An infectious disease (ID) doctor is an internal medicine doctor (or, in some cases, pediatrician) who has been trained to be an expert in the diagnosis and treatment of infectious diseases. Through extensive training, they become experts in all kinds of infections caused by bacteria, viruses, fungi and parasites. Many infectious disease doctors specialize in treating patients with infections due to human immunodeficiency virus (HIV), the cause of AIDS.
Along with this expertise, ID doctors have more expertise in the use of antibiotics and their potential adverse effects than other physicians. They are also experts in how the body fights infection as well as how infections spread and can be controlled. They often do their own research in these areas.
ID specialists are relied upon for help in dealing with pandemics and emerging disease outbreaks, such as SARS and the recent H1N1 flu.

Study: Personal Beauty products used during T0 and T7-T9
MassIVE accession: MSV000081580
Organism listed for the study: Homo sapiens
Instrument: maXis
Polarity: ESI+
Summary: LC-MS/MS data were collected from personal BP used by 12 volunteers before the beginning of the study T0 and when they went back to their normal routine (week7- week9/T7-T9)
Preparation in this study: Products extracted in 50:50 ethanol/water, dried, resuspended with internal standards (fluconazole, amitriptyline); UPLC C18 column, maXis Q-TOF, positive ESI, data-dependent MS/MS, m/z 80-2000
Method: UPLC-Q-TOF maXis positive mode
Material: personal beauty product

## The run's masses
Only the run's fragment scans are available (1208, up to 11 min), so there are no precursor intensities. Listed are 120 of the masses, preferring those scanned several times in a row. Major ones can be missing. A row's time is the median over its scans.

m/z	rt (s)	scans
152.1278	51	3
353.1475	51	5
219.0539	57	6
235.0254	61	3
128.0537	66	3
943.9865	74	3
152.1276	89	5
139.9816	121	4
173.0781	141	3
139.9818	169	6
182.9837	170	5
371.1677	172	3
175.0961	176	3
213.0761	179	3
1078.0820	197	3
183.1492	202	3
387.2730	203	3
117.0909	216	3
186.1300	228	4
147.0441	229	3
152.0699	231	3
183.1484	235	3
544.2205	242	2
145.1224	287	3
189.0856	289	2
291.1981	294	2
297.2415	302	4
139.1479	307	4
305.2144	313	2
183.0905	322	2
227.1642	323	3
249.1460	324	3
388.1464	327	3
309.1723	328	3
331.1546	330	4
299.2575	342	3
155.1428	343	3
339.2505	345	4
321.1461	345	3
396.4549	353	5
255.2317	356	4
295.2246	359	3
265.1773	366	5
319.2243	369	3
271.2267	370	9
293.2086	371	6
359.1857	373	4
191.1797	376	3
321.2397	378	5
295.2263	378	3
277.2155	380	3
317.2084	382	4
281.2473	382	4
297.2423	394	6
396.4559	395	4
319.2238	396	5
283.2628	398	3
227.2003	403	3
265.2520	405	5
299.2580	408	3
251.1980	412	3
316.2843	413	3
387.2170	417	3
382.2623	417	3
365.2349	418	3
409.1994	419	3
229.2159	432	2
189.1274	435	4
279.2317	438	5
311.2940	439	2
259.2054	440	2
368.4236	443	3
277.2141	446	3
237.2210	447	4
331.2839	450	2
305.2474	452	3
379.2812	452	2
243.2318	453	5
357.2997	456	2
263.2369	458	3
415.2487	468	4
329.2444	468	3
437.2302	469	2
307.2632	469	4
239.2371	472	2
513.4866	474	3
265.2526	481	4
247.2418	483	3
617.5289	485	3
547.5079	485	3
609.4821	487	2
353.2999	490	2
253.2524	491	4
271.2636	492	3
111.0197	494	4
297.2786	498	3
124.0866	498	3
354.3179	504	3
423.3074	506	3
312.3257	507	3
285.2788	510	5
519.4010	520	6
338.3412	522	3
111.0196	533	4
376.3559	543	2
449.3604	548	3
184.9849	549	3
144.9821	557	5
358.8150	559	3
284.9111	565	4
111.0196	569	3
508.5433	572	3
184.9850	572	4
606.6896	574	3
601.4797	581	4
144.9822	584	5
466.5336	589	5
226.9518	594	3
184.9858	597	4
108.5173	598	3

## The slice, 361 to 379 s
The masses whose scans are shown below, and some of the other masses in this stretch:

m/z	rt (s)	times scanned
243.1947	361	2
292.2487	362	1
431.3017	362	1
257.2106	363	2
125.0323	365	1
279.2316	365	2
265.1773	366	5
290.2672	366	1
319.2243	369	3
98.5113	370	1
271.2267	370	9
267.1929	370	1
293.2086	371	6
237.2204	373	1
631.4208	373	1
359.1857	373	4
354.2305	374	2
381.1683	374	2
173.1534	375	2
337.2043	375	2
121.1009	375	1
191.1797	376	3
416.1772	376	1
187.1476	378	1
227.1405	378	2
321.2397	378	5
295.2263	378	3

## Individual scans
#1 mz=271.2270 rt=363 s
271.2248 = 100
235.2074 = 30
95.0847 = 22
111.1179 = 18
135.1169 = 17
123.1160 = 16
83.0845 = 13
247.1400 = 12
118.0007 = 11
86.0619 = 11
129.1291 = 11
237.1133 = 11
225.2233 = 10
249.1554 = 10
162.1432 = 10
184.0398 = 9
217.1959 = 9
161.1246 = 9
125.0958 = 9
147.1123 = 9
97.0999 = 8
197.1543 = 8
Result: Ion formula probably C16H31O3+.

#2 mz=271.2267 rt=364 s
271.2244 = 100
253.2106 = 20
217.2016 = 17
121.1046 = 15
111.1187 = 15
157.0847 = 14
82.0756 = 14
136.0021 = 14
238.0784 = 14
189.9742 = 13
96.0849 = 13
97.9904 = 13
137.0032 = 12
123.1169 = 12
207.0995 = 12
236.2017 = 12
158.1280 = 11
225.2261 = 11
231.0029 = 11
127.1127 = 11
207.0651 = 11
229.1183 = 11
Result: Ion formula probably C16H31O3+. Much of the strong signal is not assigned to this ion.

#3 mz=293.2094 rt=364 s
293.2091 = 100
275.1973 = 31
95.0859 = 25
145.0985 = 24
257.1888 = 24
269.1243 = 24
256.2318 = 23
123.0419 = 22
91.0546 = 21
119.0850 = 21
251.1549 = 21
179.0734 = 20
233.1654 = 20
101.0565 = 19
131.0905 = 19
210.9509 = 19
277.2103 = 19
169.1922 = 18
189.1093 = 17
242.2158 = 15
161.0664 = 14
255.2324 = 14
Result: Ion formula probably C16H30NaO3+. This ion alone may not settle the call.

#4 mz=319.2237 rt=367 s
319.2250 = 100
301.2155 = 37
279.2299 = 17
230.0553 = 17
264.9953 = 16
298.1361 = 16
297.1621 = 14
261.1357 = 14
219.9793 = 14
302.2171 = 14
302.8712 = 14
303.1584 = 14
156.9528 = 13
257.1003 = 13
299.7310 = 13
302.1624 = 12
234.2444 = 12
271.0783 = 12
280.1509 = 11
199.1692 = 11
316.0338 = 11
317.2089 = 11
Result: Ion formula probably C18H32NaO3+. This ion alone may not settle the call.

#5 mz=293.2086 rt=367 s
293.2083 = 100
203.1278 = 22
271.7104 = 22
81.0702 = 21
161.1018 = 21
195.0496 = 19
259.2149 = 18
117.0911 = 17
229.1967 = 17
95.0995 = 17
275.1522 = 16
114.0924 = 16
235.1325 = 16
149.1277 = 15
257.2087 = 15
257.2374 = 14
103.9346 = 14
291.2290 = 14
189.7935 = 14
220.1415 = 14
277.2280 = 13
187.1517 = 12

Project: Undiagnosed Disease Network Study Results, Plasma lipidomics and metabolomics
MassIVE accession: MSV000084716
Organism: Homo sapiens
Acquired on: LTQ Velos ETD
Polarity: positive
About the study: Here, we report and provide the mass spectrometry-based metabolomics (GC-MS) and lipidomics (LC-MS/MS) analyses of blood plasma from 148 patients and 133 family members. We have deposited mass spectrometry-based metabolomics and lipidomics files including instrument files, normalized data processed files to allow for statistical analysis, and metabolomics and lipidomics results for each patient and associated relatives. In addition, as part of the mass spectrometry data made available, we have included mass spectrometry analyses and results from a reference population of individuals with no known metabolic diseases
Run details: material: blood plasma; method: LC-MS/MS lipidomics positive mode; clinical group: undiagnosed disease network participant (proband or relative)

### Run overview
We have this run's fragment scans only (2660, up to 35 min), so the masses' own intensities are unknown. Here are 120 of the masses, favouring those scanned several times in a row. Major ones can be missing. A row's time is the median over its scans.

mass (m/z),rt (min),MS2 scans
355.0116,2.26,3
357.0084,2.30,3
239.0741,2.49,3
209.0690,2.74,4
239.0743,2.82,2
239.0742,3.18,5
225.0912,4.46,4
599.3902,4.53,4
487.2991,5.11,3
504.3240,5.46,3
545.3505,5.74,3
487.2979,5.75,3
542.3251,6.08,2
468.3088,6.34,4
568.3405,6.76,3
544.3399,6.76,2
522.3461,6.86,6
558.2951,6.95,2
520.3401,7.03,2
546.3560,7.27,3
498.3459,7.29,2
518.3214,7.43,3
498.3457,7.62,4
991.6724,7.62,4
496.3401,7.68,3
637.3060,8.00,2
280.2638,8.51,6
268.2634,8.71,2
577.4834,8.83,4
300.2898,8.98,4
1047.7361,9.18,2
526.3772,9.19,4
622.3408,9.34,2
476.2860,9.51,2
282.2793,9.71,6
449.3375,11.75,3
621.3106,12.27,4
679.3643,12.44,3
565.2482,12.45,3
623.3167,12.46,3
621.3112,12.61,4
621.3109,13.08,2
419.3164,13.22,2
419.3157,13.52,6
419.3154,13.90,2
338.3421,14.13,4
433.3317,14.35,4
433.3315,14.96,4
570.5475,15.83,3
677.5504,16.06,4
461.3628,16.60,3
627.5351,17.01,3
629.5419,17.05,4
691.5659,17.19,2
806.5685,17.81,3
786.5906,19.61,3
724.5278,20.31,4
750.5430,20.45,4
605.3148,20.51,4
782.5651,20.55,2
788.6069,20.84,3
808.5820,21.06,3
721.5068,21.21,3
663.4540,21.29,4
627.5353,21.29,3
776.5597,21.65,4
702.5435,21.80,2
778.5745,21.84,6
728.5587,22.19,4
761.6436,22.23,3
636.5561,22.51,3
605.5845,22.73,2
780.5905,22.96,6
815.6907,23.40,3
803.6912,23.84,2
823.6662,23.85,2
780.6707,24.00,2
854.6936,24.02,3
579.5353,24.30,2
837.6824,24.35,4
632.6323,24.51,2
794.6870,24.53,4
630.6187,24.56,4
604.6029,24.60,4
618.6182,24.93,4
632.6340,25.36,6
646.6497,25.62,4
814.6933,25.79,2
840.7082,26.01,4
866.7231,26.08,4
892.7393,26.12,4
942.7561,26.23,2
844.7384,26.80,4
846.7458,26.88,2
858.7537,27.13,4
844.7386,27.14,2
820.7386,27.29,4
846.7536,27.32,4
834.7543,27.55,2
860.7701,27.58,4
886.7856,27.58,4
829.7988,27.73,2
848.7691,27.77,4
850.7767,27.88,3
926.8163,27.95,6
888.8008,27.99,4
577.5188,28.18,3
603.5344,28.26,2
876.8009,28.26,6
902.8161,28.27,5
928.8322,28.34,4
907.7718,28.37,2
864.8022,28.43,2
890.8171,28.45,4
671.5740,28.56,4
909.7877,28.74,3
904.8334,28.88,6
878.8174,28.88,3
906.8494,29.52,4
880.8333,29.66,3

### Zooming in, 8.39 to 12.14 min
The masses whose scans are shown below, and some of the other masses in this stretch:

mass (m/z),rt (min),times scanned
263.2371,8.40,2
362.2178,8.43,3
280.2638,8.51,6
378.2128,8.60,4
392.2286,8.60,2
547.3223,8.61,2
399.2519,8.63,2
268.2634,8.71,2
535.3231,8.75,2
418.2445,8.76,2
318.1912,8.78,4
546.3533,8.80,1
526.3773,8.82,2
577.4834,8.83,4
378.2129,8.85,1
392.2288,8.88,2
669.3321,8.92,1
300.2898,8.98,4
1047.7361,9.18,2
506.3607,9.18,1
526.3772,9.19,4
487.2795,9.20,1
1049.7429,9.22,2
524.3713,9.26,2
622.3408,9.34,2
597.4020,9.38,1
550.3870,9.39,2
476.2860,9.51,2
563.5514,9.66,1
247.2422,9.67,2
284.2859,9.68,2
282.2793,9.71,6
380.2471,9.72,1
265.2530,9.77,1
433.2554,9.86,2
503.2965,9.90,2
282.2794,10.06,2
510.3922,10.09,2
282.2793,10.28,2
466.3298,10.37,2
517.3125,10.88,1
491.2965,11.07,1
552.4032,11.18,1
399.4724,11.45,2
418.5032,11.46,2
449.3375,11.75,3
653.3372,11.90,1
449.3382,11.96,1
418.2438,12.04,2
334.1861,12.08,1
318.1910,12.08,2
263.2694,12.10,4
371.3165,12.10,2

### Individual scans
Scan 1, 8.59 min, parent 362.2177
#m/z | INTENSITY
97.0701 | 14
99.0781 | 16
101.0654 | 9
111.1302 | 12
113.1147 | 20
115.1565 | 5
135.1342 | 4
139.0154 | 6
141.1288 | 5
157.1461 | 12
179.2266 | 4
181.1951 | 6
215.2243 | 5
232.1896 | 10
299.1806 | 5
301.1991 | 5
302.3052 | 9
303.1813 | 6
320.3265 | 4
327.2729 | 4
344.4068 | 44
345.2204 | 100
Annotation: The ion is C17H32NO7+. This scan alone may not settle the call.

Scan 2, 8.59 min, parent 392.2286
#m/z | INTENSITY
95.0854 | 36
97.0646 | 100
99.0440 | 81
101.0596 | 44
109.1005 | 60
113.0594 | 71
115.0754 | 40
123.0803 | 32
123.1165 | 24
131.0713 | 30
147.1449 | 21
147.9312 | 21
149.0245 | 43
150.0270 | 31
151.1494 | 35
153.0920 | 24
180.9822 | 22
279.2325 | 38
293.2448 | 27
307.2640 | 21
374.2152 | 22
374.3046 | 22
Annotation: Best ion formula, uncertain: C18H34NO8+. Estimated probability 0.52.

Medical training for the ID doctor includes the usual seven or more years of medical school and postgraduate training. Usually, the doctor becomes board-certified first in internal medicine. Following that, a doctor can spend an additional two to three years of training in infectious diseases. Again, following this training they can also be board-certified in the internal medicine subspecialty of infectious disease. The Palo Alto Medical Foundation has six board certified doctors in infectious disease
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